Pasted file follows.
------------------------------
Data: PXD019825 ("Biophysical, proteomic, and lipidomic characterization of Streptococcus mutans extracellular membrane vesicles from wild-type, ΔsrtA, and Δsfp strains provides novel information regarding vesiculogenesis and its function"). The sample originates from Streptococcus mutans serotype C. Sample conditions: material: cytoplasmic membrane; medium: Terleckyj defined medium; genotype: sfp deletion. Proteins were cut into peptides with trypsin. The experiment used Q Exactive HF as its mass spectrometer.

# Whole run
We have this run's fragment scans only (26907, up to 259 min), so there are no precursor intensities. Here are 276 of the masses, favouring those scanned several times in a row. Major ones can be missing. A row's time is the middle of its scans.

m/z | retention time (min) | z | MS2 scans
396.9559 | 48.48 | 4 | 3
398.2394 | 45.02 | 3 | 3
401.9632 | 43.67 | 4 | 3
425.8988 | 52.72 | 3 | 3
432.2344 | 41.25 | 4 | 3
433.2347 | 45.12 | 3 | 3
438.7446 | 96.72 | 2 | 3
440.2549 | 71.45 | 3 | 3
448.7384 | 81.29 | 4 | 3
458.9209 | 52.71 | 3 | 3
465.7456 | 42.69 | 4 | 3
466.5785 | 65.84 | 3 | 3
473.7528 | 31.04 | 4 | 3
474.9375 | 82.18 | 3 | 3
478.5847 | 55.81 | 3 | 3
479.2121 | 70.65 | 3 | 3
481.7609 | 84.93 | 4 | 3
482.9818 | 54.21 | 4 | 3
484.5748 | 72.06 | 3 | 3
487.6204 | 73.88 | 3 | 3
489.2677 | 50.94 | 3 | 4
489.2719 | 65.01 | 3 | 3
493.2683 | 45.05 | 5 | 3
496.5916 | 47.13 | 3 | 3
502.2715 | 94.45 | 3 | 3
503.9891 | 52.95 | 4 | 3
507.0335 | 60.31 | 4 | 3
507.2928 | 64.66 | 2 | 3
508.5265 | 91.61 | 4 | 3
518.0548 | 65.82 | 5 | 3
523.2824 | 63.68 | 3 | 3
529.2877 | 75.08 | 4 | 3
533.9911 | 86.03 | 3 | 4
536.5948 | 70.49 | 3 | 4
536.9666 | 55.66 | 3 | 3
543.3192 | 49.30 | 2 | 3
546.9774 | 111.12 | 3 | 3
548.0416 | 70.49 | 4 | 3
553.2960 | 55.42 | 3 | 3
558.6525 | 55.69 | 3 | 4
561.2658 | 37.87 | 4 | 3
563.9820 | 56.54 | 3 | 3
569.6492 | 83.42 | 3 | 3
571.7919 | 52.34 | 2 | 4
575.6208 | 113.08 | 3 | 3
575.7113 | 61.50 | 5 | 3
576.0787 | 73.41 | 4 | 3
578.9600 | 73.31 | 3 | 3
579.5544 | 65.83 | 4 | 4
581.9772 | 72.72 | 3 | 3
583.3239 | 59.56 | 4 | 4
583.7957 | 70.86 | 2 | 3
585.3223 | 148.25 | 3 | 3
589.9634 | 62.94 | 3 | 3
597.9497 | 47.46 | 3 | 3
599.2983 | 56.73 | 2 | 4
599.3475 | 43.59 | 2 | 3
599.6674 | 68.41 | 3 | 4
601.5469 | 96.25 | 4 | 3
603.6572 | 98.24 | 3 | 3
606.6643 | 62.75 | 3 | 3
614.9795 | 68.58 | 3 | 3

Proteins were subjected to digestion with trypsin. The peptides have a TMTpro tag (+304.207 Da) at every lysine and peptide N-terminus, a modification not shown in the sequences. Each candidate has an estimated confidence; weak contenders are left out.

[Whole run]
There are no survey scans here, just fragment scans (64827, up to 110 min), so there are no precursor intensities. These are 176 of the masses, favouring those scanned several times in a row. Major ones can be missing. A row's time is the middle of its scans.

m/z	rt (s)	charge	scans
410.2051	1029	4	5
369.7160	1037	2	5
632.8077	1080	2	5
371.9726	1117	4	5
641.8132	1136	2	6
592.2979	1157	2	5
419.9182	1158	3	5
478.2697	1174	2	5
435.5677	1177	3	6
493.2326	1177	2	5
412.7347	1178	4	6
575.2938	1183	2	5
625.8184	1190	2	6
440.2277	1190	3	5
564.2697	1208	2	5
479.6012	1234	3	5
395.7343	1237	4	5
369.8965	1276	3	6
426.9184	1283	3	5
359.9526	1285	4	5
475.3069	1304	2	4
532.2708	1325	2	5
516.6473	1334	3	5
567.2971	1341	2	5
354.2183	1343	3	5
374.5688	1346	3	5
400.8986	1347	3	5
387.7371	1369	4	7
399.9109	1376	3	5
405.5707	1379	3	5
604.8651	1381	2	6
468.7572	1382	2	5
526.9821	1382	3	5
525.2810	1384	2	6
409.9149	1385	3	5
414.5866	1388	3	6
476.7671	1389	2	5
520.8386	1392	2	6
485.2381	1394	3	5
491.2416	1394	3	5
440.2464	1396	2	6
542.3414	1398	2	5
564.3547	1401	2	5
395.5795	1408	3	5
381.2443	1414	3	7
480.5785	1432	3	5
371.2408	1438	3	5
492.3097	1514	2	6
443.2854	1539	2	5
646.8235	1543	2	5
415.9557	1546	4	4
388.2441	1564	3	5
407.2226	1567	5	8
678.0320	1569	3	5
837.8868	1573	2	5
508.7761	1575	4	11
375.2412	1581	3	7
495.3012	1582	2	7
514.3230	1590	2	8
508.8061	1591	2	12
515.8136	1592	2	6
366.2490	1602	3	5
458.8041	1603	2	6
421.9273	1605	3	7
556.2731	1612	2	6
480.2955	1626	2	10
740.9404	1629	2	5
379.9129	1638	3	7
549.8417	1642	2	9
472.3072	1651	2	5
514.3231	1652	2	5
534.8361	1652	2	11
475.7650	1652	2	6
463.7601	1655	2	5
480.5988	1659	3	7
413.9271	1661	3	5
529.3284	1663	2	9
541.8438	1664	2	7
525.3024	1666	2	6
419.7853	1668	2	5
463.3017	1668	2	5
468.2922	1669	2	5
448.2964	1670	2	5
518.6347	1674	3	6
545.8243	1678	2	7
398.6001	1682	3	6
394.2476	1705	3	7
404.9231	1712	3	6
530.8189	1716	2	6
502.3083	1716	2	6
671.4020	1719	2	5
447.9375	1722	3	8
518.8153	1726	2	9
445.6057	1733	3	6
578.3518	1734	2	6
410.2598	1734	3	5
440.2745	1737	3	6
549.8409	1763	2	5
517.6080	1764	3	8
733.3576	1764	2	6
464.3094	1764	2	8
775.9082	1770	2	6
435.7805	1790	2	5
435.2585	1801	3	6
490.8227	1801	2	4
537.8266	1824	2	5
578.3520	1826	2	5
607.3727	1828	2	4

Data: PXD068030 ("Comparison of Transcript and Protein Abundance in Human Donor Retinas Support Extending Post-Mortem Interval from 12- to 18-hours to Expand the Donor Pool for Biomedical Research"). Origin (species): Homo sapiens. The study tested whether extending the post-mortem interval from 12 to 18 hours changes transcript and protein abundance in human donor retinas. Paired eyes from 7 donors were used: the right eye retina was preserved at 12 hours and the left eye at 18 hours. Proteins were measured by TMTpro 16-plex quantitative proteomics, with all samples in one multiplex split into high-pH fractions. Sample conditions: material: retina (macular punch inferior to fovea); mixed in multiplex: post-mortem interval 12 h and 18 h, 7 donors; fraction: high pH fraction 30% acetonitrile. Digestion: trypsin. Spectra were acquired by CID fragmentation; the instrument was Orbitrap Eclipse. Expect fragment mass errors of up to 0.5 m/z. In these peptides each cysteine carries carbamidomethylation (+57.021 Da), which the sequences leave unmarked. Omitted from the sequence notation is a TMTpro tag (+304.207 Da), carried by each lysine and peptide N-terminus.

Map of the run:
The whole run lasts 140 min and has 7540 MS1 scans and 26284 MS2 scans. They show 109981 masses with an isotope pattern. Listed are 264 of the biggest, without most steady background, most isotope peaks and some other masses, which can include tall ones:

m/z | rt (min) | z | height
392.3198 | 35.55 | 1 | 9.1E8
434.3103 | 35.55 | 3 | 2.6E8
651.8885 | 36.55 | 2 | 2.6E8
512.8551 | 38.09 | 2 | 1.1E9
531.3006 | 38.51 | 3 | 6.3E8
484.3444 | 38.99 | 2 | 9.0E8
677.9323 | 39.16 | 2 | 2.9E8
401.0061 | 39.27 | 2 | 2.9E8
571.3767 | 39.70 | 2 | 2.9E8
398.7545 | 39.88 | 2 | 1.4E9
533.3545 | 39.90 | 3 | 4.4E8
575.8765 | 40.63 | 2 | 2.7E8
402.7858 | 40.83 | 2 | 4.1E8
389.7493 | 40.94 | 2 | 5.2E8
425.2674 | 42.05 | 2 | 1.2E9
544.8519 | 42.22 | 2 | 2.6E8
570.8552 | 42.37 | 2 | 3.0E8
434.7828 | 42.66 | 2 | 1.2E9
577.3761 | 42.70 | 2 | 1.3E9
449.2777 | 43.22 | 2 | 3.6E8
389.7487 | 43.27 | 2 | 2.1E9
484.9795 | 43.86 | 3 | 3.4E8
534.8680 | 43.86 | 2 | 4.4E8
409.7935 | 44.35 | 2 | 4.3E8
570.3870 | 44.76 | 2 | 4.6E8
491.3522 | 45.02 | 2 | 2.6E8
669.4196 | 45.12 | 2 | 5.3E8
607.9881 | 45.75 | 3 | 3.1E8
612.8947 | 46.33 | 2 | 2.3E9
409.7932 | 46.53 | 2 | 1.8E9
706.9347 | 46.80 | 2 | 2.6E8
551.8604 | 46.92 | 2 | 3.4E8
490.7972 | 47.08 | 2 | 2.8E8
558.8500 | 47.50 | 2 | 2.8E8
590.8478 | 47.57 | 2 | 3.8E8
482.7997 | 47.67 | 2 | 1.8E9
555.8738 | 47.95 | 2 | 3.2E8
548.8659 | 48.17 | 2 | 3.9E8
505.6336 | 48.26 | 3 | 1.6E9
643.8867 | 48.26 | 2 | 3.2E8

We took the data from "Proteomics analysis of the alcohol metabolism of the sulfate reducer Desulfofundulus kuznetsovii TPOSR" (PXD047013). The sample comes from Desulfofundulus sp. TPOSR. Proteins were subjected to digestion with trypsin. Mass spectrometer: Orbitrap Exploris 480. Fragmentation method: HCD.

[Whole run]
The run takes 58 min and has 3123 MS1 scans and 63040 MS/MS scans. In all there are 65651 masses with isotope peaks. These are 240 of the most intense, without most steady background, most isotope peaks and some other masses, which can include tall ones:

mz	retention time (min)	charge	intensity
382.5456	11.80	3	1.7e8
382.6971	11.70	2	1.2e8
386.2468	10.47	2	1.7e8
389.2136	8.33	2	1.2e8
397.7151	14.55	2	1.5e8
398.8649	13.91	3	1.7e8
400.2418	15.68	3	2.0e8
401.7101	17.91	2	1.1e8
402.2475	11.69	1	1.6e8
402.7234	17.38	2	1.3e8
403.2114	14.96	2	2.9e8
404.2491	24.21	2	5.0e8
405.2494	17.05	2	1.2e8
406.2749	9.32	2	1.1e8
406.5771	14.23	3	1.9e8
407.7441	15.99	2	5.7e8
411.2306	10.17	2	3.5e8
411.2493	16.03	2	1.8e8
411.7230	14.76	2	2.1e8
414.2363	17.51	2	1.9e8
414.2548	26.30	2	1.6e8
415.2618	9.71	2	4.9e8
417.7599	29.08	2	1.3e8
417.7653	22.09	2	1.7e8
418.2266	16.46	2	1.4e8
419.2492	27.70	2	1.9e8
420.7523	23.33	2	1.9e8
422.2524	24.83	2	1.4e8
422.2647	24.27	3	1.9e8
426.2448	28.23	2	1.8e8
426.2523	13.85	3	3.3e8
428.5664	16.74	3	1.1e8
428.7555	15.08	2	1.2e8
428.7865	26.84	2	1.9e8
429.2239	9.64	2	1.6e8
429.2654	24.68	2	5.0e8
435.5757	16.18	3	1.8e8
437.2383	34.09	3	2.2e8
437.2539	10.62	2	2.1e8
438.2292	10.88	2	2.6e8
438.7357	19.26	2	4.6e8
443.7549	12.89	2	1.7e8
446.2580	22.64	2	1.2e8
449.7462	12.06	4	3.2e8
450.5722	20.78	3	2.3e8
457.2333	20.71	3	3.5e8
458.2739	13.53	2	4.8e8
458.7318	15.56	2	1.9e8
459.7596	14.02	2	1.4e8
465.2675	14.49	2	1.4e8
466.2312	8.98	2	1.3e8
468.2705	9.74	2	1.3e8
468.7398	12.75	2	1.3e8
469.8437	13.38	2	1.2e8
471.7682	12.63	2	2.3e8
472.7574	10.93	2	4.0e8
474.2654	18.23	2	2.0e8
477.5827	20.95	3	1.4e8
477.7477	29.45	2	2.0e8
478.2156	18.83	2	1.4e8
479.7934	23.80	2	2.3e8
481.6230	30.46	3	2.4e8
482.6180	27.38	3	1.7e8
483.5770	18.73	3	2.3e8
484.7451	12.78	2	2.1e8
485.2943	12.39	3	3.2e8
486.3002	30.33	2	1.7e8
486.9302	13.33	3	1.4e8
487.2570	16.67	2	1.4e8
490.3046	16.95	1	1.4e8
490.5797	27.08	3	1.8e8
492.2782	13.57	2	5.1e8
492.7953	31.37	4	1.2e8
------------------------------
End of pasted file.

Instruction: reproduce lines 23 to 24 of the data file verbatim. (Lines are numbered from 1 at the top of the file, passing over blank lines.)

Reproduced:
484.5748 | 72.06 | 3 | 3
487.6204 | 73.88 | 3 | 3